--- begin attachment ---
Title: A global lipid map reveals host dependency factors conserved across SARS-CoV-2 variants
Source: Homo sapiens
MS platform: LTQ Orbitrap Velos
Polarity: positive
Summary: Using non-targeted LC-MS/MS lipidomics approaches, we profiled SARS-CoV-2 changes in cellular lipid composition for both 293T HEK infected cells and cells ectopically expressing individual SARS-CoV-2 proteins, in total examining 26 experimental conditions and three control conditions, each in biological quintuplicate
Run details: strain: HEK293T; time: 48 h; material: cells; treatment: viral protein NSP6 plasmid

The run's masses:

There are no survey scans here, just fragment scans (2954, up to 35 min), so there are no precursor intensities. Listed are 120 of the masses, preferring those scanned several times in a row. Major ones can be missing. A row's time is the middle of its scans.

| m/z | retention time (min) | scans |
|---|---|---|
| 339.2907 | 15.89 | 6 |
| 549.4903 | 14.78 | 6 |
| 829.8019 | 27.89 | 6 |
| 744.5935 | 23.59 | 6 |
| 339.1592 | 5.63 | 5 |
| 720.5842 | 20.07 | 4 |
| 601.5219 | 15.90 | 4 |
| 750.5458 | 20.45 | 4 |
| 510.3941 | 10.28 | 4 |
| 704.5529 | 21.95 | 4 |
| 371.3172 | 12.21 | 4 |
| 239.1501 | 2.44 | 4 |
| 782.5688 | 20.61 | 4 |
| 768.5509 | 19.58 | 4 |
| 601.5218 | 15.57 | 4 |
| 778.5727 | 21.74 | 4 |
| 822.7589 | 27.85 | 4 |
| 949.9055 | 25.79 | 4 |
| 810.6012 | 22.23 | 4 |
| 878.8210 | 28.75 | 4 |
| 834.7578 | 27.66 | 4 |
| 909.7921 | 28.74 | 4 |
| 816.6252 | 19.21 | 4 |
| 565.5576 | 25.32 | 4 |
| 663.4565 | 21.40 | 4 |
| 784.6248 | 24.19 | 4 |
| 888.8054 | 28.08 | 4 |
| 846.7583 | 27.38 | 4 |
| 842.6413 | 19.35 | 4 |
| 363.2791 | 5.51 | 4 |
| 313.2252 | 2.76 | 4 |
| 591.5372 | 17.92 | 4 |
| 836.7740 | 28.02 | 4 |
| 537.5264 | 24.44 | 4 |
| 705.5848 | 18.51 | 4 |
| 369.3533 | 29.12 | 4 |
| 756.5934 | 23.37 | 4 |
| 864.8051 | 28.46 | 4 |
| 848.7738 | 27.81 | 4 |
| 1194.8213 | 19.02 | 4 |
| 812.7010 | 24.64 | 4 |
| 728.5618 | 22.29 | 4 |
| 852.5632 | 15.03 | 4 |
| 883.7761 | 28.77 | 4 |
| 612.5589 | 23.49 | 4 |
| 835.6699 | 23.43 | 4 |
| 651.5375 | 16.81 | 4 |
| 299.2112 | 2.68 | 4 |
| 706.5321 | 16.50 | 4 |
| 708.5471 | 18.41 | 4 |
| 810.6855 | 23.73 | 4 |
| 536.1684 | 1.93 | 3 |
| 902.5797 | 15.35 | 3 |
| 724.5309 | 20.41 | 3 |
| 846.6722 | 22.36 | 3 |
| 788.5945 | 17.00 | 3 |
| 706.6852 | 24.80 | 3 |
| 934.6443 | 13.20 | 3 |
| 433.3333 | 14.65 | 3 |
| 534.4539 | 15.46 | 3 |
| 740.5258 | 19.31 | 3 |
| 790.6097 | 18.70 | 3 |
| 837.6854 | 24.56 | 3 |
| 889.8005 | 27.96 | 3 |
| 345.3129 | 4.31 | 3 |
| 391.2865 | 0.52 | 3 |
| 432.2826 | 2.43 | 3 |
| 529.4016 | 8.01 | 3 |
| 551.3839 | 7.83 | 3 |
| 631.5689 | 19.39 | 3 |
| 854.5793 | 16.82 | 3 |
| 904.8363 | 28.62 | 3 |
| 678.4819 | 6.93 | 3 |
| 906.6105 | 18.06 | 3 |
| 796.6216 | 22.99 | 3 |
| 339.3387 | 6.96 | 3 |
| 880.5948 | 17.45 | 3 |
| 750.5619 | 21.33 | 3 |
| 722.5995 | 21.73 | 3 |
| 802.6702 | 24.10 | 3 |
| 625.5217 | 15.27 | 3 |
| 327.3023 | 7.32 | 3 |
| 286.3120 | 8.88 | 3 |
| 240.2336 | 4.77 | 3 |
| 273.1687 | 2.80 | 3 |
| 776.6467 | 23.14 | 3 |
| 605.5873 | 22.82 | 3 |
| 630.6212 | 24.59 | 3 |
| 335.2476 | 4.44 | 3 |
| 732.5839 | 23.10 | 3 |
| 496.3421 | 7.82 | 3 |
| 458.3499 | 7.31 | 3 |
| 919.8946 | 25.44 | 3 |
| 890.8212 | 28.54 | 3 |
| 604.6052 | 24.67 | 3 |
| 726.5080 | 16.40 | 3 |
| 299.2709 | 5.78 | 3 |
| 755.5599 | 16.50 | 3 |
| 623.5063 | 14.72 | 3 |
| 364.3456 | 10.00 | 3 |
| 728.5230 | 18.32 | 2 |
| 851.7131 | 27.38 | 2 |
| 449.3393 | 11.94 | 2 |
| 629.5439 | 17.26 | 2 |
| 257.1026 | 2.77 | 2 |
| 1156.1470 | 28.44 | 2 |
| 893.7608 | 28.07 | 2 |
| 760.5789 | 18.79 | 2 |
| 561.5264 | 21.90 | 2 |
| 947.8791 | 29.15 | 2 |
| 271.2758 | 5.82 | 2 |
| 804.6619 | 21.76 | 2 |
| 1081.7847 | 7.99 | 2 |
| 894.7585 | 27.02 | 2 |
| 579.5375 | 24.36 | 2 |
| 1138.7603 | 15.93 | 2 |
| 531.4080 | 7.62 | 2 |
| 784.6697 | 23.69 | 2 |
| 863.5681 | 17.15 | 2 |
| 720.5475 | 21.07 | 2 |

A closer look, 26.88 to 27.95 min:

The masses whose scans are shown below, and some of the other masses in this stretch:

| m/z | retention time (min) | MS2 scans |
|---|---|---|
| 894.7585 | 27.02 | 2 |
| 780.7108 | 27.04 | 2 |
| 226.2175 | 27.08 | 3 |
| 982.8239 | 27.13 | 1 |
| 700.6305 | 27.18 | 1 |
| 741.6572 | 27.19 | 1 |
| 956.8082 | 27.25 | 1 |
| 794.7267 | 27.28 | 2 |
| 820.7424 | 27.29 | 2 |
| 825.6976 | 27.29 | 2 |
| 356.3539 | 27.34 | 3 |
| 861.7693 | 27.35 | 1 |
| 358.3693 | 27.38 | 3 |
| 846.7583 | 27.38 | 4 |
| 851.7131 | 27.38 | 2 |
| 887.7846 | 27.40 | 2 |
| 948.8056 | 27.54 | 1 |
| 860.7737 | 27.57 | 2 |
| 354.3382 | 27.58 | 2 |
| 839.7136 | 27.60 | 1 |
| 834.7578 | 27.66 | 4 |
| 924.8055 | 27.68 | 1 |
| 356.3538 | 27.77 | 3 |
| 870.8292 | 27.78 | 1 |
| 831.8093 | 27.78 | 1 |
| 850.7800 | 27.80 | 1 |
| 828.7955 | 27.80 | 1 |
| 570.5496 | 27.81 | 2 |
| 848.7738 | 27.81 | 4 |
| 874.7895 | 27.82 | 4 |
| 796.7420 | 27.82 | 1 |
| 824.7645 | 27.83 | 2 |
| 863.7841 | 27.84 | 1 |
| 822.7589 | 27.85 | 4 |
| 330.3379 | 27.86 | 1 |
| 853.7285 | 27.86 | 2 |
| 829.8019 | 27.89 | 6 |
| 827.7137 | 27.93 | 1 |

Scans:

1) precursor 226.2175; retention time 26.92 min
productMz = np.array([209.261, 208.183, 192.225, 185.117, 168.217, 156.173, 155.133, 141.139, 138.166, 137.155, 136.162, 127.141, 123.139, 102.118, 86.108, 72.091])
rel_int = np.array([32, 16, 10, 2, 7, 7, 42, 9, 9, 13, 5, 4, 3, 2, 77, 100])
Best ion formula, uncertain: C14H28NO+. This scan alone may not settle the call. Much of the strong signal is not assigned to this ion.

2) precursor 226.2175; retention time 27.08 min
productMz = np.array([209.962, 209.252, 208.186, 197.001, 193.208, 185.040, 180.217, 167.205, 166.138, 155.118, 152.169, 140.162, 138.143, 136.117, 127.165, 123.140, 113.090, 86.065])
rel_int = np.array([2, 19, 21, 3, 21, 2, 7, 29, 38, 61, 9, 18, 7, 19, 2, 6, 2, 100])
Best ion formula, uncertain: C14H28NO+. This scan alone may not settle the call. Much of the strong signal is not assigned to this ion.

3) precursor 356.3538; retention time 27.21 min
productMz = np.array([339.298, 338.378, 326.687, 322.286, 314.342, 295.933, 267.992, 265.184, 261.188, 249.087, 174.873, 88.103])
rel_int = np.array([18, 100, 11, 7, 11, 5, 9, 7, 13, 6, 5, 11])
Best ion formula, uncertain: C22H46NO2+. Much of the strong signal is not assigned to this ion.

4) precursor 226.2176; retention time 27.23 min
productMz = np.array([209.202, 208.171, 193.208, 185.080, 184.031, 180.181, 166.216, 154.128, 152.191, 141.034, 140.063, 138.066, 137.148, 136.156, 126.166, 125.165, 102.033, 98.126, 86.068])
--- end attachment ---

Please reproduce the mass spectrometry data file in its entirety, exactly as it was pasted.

Title: A global lipid map reveals host dependency factors conserved across SARS-CoV-2 variants
Source: Homo sapiens
MS platform: LTQ Orbitrap Velos
Polarity: positive
Summary: Using non-targeted LC-MS/MS lipidomics approaches, we profiled SARS-CoV-2 changes in cellular lipid composition for both 293T HEK infected cells and cells ectopically expressing individual SARS-CoV-2 proteins, in total examining 26 experimental conditions and three control conditions, each in biological quintuplicate
Run details: strain: HEK293T; time: 48 h; material: cells; treatment: viral protein NSP6 plasmid

The run's masses:

There are no survey scans here, just fragment scans (2954, up to 35 min), so there are no precursor intensities. Listed are 120 of the masses, preferring those scanned several times in a row. Major ones can be missing. A row's time is the middle of its scans.

| m/z | retention time (min) | scans |
|---|---|---|
| 339.2907 | 15.89 | 6 |
| 549.4903 | 14.78 | 6 |
| 829.8019 | 27.89 | 6 |
| 744.5935 | 23.59 | 6 |
| 339.1592 | 5.63 | 5 |
| 720.5842 | 20.07 | 4 |
| 601.5219 | 15.90 | 4 |
| 750.5458 | 20.45 | 4 |
| 510.3941 | 10.28 | 4 |
| 704.5529 | 21.95 | 4 |
| 371.3172 | 12.21 | 4 |
| 239.1501 | 2.44 | 4 |
| 782.5688 | 20.61 | 4 |
| 768.5509 | 19.58 | 4 |
| 601.5218 | 15.57 | 4 |
| 778.5727 | 21.74 | 4 |
| 822.7589 | 27.85 | 4 |
| 949.9055 | 25.79 | 4 |
| 810.6012 | 22.23 | 4 |
| 878.8210 | 28.75 | 4 |
| 834.7578 | 27.66 | 4 |
| 909.7921 | 28.74 | 4 |
| 816.6252 | 19.21 | 4 |
| 565.5576 | 25.32 | 4 |
| 663.4565 | 21.40 | 4 |
| 784.6248 | 24.19 | 4 |
| 888.8054 | 28.08 | 4 |
| 846.7583 | 27.38 | 4 |
| 842.6413 | 19.35 | 4 |
| 363.2791 | 5.51 | 4 |
| 313.2252 | 2.76 | 4 |
| 591.5372 | 17.92 | 4 |
| 836.7740 | 28.02 | 4 |
| 537.5264 | 24.44 | 4 |
| 705.5848 | 18.51 | 4 |
| 369.3533 | 29.12 | 4 |
| 756.5934 | 23.37 | 4 |
| 864.8051 | 28.46 | 4 |
| 848.7738 | 27.81 | 4 |
| 1194.8213 | 19.02 | 4 |
| 812.7010 | 24.64 | 4 |
| 728.5618 | 22.29 | 4 |
| 852.5632 | 15.03 | 4 |
| 883.7761 | 28.77 | 4 |
| 612.5589 | 23.49 | 4 |
| 835.6699 | 23.43 | 4 |
| 651.5375 | 16.81 | 4 |
| 299.2112 | 2.68 | 4 |
| 706.5321 | 16.50 | 4 |
| 708.5471 | 18.41 | 4 |
| 810.6855 | 23.73 | 4 |
| 536.1684 | 1.93 | 3 |
| 902.5797 | 15.35 | 3 |
| 724.5309 | 20.41 | 3 |
| 846.6722 | 22.36 | 3 |
| 788.5945 | 17.00 | 3 |
| 706.6852 | 24.80 | 3 |
| 934.6443 | 13.20 | 3 |
| 433.3333 | 14.65 | 3 |
| 534.4539 | 15.46 | 3 |
| 740.5258 | 19.31 | 3 |
| 790.6097 | 18.70 | 3 |
| 837.6854 | 24.56 | 3 |
| 889.8005 | 27.96 | 3 |
| 345.3129 | 4.31 | 3 |
| 391.2865 | 0.52 | 3 |
| 432.2826 | 2.43 | 3 |
| 529.4016 | 8.01 | 3 |
| 551.3839 | 7.83 | 3 |
| 631.5689 | 19.39 | 3 |
| 854.5793 | 16.82 | 3 |
| 904.8363 | 28.62 | 3 |
| 678.4819 | 6.93 | 3 |
| 906.6105 | 18.06 | 3 |
| 796.6216 | 22.99 | 3 |
| 339.3387 | 6.96 | 3 |
| 880.5948 | 17.45 | 3 |
| 750.5619 | 21.33 | 3 |
| 722.5995 | 21.73 | 3 |
| 802.6702 | 24.10 | 3 |
| 625.5217 | 15.27 | 3 |
| 327.3023 | 7.32 | 3 |
| 286.3120 | 8.88 | 3 |
| 240.2336 | 4.77 | 3 |
| 273.1687 | 2.80 | 3 |
| 776.6467 | 23.14 | 3 |
| 605.5873 | 22.82 | 3 |
| 630.6212 | 24.59 | 3 |
| 335.2476 | 4.44 | 3 |
| 732.5839 | 23.10 | 3 |
| 496.3421 | 7.82 | 3 |
| 458.3499 | 7.31 | 3 |
| 919.8946 | 25.44 | 3 |
| 890.8212 | 28.54 | 3 |
| 604.6052 | 24.67 | 3 |
| 726.5080 | 16.40 | 3 |
| 299.2709 | 5.78 | 3 |
| 755.5599 | 16.50 | 3 |
| 623.5063 | 14.72 | 3 |
| 364.3456 | 10.00 | 3 |
| 728.5230 | 18.32 | 2 |
| 851.7131 | 27.38 | 2 |
| 449.3393 | 11.94 | 2 |
| 629.5439 | 17.26 | 2 |
| 257.1026 | 2.77 | 2 |
| 1156.1470 | 28.44 | 2 |
| 893.7608 | 28.07 | 2 |
| 760.5789 | 18.79 | 2 |
| 561.5264 | 21.90 | 2 |
| 947.8791 | 29.15 | 2 |
| 271.2758 | 5.82 | 2 |
| 804.6619 | 21.76 | 2 |
| 1081.7847 | 7.99 | 2 |
| 894.7585 | 27.02 | 2 |
| 579.5375 | 24.36 | 2 |
| 1138.7603 | 15.93 | 2 |
| 531.4080 | 7.62 | 2 |
| 784.6697 | 23.69 | 2 |
| 863.5681 | 17.15 | 2 |
| 720.5475 | 21.07 | 2 |

A closer look, 26.88 to 27.95 min:

The masses whose scans are shown below, and some of the other masses in this stretch:

| m/z | retention time (min) | MS2 scans |
|---|---|---|
| 894.7585 | 27.02 | 2 |
| 780.7108 | 27.04 | 2 |
| 226.2175 | 27.08 | 3 |
| 982.8239 | 27.13 | 1 |
| 700.6305 | 27.18 | 1 |
| 741.6572 | 27.19 | 1 |
| 956.8082 | 27.25 | 1 |
| 794.7267 | 27.28 | 2 |
| 820.7424 | 27.29 | 2 |
| 825.6976 | 27.29 | 2 |
| 356.3539 | 27.34 | 3 |
| 861.7693 | 27.35 | 1 |
| 358.3693 | 27.38 | 3 |
| 846.7583 | 27.38 | 4 |
| 851.7131 | 27.38 | 2 |
| 887.7846 | 27.40 | 2 |
| 948.8056 | 27.54 | 1 |
| 860.7737 | 27.57 | 2 |
| 354.3382 | 27.58 | 2 |
| 839.7136 | 27.60 | 1 |
| 834.7578 | 27.66 | 4 |
| 924.8055 | 27.68 | 1 |
| 356.3538 | 27.77 | 3 |
| 870.8292 | 27.78 | 1 |
| 831.8093 | 27.78 | 1 |
| 850.7800 | 27.80 | 1 |
| 828.7955 | 27.80 | 1 |
| 570.5496 | 27.81 | 2 |
| 848.7738 | 27.81 | 4 |
| 874.7895 | 27.82 | 4 |
| 796.7420 | 27.82 | 1 |
| 824.7645 | 27.83 | 2 |
| 863.7841 | 27.84 | 1 |
| 822.7589 | 27.85 | 4 |
| 330.3379 | 27.86 | 1 |
| 853.7285 | 27.86 | 2 |
| 829.8019 | 27.89 | 6 |
| 827.7137 | 27.93 | 1 |

Scans:

1) precursor 226.2175; retention time 26.92 min
productMz = np.array([209.261, 208.183, 192.225, 185.117, 168.217, 156.173, 155.133, 141.139, 138.166, 137.155, 136.162, 127.141, 123.139, 102.118, 86.108, 72.091])
rel_int = np.array([32, 16, 10, 2, 7, 7, 42, 9, 9, 13, 5, 4, 3, 2, 77, 100])
Best ion formula, uncertain: C14H28NO+. This scan alone may not settle the call. Much of the strong signal is not assigned to this ion.

2) precursor 226.2175; retention time 27.08 min
productMz = np.array([209.962, 209.252, 208.186, 197.001, 193.208, 185.040, 180.217, 167.205, 166.138, 155.118, 152.169, 140.162, 138.143, 136.117, 127.165, 123.140, 113.090, 86.065])
rel_int = np.array([2, 19, 21, 3, 21, 2, 7, 29, 38, 61, 9, 18, 7, 19, 2, 6, 2, 100])
Best ion formula, uncertain: C14H28NO+. This scan alone may not settle the call. Much of the strong signal is not assigned to this ion.

3) precursor 356.3538; retention time 27.21 min
productMz = np.array([339.298, 338.378, 326.687, 322.286, 314.342, 295.933, 267.992, 265.184, 261.188, 249.087, 174.873, 88.103])
rel_int = np.array([18, 100, 11, 7, 11, 5, 9, 7, 13, 6, 5, 11])
Best ion formula, uncertain: C22H46NO2+. Much of the strong signal is not assigned to this ion.

4) precursor 226.2176; retention time 27.23 min
productMz = np.array([209.202, 208.171, 193.208, 185.080, 184.031, 180.181, 166.216, 154.128, 152.191, 141.034, 140.063, 138.066, 137.148, 136.156, 126.166, 125.165, 102.033, 98.126, 86.068])